Megan Barry and the "Gang of Five" (now the "Gang of Nine") brought the Mayor's second attempt to end the Fairgrounds as we know it quickly after a November 16 rebuff of the original plan; so quickly that it was almost like they were trying to maximize holiday distractions. If that was the case, their plan backfired as red-clad "Save My Fairgrounds" proponents filled the council gallery for the third council meeting in a row, even though the Barry Gang's bill was only up for 1st reading. Typically, bills on 1st reading generally pass without debate, but a motion was made to hold a 1st reading public hearing on this bill, which seemed to rattle CM Barry and to enrage CM Ronnie Steine, both avid Dean supporters.
Imagine what a difficult position the Mayor's bloc on the council are in. First, they have already seen their fellow CMs vote to approve an unorthodox public hearing once in November, and tonight they faced the same prospect again with a full gallery of citizens watching over their shoulders. Second, they faced that prospect at an unusual time, four days before busy holiday when most folk are too distracted to attend a piddling council meeting. And yet, people still showed up, and with a vengeance. Third, if they kept appearing resistant to allowing public hearings on bills that directly affect citizens they risked looking like despotic straw bosses. As one person put it on Twitter: "What decent CM votes AGAINST public hearings?"
Fairgrounds supporters in the gallery made it clear that they wanted a public hearing in a televised council meeting rather in a low-visibility, tightly controlled, and unevenly stacked sub-committee meeting on January 10. When all was said and done, that is exactly what they were able to get. Megan Barry put up a half-hearted protest about there being some problems with publicizing the 10th and then cancelling, but in the end the council voted to hold the 2nd reading and public hearing of the Mayor's latest bill as well as Duane Dominy's previously deferred "Save the Fairgrounds" bill during the regular January 18 regular council meeting.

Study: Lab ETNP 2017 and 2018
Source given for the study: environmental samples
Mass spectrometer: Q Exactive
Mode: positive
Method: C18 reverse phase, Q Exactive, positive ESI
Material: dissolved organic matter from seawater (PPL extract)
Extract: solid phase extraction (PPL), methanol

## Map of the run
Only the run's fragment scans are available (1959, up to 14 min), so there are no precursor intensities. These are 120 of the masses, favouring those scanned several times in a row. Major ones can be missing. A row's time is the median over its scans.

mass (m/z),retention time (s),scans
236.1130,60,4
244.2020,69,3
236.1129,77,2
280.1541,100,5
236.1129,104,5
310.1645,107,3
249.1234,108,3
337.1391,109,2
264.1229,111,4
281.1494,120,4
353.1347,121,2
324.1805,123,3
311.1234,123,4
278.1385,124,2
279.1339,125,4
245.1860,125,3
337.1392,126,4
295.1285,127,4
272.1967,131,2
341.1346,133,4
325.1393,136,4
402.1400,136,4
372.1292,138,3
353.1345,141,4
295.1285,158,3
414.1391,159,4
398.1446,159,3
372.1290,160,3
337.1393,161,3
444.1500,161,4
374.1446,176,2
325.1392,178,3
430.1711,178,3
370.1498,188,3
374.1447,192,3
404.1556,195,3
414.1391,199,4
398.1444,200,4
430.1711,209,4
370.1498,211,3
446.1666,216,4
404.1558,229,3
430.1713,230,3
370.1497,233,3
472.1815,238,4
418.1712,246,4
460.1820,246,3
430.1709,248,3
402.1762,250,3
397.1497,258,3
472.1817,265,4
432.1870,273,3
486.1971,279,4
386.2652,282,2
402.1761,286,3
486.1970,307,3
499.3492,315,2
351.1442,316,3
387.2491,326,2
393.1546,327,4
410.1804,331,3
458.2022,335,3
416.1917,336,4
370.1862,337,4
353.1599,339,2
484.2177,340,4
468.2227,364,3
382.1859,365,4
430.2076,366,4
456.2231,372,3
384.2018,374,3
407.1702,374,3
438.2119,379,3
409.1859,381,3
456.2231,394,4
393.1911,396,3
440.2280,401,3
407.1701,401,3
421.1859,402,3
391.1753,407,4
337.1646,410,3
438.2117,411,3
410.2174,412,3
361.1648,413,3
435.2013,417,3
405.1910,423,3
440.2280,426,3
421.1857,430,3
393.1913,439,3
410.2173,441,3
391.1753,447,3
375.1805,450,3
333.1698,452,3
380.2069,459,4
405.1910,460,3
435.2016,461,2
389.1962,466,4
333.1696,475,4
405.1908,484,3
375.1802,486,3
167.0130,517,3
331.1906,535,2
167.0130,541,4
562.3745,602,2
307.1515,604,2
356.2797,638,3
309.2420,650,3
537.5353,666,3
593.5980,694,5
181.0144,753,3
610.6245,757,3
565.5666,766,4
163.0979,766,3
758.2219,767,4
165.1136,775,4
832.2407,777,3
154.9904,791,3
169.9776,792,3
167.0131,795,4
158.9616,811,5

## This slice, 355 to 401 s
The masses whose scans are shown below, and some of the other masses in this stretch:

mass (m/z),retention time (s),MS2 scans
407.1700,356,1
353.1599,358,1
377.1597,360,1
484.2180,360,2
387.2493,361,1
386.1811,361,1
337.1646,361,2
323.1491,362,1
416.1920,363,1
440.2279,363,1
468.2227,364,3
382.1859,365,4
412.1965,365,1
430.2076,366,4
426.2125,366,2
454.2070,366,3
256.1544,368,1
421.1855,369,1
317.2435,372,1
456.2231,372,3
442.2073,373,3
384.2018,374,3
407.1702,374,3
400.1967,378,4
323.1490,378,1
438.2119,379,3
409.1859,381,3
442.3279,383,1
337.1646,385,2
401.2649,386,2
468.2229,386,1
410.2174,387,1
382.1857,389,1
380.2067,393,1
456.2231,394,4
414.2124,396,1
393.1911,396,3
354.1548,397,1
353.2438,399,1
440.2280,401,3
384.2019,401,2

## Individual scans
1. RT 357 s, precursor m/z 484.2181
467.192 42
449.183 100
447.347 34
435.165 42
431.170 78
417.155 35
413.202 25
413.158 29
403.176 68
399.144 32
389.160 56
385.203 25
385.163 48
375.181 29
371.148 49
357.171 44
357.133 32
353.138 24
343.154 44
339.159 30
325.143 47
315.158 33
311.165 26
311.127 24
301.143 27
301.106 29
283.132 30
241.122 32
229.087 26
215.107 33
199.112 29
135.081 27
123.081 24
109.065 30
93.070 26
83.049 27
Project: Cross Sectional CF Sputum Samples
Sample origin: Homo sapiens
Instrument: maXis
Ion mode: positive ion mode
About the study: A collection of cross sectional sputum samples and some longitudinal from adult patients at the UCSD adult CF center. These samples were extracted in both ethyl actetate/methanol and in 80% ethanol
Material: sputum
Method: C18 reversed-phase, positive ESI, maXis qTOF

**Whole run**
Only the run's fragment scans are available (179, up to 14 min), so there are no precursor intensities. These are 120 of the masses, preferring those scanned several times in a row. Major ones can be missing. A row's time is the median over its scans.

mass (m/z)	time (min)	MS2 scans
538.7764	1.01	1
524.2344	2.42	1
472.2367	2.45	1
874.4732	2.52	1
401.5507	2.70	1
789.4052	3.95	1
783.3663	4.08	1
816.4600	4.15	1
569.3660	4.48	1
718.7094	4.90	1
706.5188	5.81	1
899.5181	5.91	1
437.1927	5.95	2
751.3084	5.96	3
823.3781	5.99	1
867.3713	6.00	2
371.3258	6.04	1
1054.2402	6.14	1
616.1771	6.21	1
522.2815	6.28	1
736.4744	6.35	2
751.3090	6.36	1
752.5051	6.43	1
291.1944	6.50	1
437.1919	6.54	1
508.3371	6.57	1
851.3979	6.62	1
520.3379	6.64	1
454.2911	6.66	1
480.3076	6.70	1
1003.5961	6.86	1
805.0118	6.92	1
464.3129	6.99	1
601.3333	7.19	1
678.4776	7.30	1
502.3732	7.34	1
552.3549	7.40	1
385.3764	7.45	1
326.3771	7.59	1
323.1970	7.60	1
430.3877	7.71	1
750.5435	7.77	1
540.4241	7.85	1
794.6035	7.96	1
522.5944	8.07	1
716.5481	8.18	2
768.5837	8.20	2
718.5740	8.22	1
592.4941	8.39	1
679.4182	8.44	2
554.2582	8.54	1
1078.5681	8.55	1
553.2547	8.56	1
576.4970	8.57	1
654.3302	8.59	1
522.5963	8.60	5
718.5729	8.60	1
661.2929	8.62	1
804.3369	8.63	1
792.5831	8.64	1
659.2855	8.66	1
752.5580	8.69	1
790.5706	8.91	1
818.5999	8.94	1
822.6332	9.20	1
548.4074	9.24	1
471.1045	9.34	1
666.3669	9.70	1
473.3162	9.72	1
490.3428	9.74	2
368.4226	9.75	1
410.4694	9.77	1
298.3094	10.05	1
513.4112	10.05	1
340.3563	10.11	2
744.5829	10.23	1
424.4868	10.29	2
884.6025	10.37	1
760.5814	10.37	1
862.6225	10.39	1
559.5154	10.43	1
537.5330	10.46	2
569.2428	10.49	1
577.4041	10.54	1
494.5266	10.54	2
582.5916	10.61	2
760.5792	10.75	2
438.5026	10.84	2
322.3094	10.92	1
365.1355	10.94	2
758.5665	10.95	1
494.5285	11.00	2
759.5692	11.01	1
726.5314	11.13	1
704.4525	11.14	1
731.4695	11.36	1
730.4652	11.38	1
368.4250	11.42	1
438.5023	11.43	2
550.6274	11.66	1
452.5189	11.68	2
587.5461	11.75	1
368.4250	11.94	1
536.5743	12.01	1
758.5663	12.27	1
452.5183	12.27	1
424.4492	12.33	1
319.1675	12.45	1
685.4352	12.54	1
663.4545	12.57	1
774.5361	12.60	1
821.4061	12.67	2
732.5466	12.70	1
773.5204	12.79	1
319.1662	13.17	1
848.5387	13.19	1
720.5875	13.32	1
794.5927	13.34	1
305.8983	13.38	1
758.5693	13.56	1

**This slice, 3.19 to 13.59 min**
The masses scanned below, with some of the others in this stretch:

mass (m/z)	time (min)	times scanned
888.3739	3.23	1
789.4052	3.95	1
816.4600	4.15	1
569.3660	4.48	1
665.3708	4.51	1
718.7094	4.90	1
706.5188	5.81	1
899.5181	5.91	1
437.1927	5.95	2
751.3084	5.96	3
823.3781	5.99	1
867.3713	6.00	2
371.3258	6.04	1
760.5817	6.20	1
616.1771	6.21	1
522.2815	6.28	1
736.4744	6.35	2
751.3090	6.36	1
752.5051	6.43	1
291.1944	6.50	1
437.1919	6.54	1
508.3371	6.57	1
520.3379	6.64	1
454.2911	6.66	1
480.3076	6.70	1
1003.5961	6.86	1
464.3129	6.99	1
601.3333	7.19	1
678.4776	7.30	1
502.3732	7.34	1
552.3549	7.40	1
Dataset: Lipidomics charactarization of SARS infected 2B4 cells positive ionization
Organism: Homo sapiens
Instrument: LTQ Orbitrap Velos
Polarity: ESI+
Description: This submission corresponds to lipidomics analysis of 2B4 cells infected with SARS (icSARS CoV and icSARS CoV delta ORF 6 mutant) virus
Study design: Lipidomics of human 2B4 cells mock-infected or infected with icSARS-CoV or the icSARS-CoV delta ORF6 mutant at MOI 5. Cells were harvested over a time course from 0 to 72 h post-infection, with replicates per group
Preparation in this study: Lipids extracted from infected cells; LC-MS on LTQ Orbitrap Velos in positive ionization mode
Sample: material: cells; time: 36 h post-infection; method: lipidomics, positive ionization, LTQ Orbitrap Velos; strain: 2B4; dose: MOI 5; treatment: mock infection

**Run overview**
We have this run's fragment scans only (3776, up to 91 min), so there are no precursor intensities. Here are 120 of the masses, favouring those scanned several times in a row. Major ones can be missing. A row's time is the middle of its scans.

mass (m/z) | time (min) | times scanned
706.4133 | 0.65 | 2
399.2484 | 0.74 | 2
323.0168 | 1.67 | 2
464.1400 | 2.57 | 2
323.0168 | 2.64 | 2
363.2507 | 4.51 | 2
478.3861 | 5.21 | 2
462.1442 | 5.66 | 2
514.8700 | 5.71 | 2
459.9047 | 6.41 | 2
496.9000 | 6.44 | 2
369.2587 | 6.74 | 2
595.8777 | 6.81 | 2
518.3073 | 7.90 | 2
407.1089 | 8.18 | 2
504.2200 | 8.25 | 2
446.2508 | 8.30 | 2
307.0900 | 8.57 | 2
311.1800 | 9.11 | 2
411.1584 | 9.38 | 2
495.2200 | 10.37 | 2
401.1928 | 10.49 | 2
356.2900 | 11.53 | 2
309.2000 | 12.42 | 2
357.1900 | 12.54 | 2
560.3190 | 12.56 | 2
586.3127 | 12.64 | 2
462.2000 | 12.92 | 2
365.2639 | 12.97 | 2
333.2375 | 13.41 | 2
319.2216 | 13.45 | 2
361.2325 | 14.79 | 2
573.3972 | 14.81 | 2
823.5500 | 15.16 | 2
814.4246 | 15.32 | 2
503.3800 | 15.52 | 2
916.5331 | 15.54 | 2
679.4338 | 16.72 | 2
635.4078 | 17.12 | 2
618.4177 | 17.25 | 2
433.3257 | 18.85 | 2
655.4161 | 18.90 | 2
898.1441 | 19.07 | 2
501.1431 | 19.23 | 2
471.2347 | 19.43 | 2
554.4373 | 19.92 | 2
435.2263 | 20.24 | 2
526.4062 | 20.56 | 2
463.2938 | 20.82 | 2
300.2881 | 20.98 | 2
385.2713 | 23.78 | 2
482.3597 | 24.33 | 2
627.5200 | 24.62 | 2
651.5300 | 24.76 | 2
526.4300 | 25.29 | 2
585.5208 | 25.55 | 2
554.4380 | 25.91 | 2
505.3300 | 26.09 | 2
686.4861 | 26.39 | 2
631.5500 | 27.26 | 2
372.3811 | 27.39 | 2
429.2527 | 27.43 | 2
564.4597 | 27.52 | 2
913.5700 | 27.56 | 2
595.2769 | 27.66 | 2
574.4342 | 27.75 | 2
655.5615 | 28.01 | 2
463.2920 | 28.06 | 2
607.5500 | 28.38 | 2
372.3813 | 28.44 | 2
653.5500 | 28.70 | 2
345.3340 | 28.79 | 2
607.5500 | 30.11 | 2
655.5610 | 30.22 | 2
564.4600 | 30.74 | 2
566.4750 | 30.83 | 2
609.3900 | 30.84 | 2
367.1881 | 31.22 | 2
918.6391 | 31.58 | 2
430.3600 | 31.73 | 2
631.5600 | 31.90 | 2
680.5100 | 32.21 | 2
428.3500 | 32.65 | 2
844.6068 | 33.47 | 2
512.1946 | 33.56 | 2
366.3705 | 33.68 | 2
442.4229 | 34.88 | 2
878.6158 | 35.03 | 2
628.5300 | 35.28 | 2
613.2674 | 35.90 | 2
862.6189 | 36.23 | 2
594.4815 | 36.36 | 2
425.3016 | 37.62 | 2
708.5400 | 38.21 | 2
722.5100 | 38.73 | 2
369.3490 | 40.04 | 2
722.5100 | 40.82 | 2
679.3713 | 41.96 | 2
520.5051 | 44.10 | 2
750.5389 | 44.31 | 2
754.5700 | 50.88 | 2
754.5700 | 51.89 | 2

This is how it should have been in the first place. Controversial capital development proposals to radically alter historic properties should be considered free and clear from heavy travel holidays and they should happen with the widest possible public exposure and transparency rather than controlled from inside in committee meetings. This seemed to me to be a clear win for race enthusiasts, state fair preservationists, Expo small businesses, and local neighbors who support any of those. It was also a win for those of us who believe that community development ought not be dictated from the top down.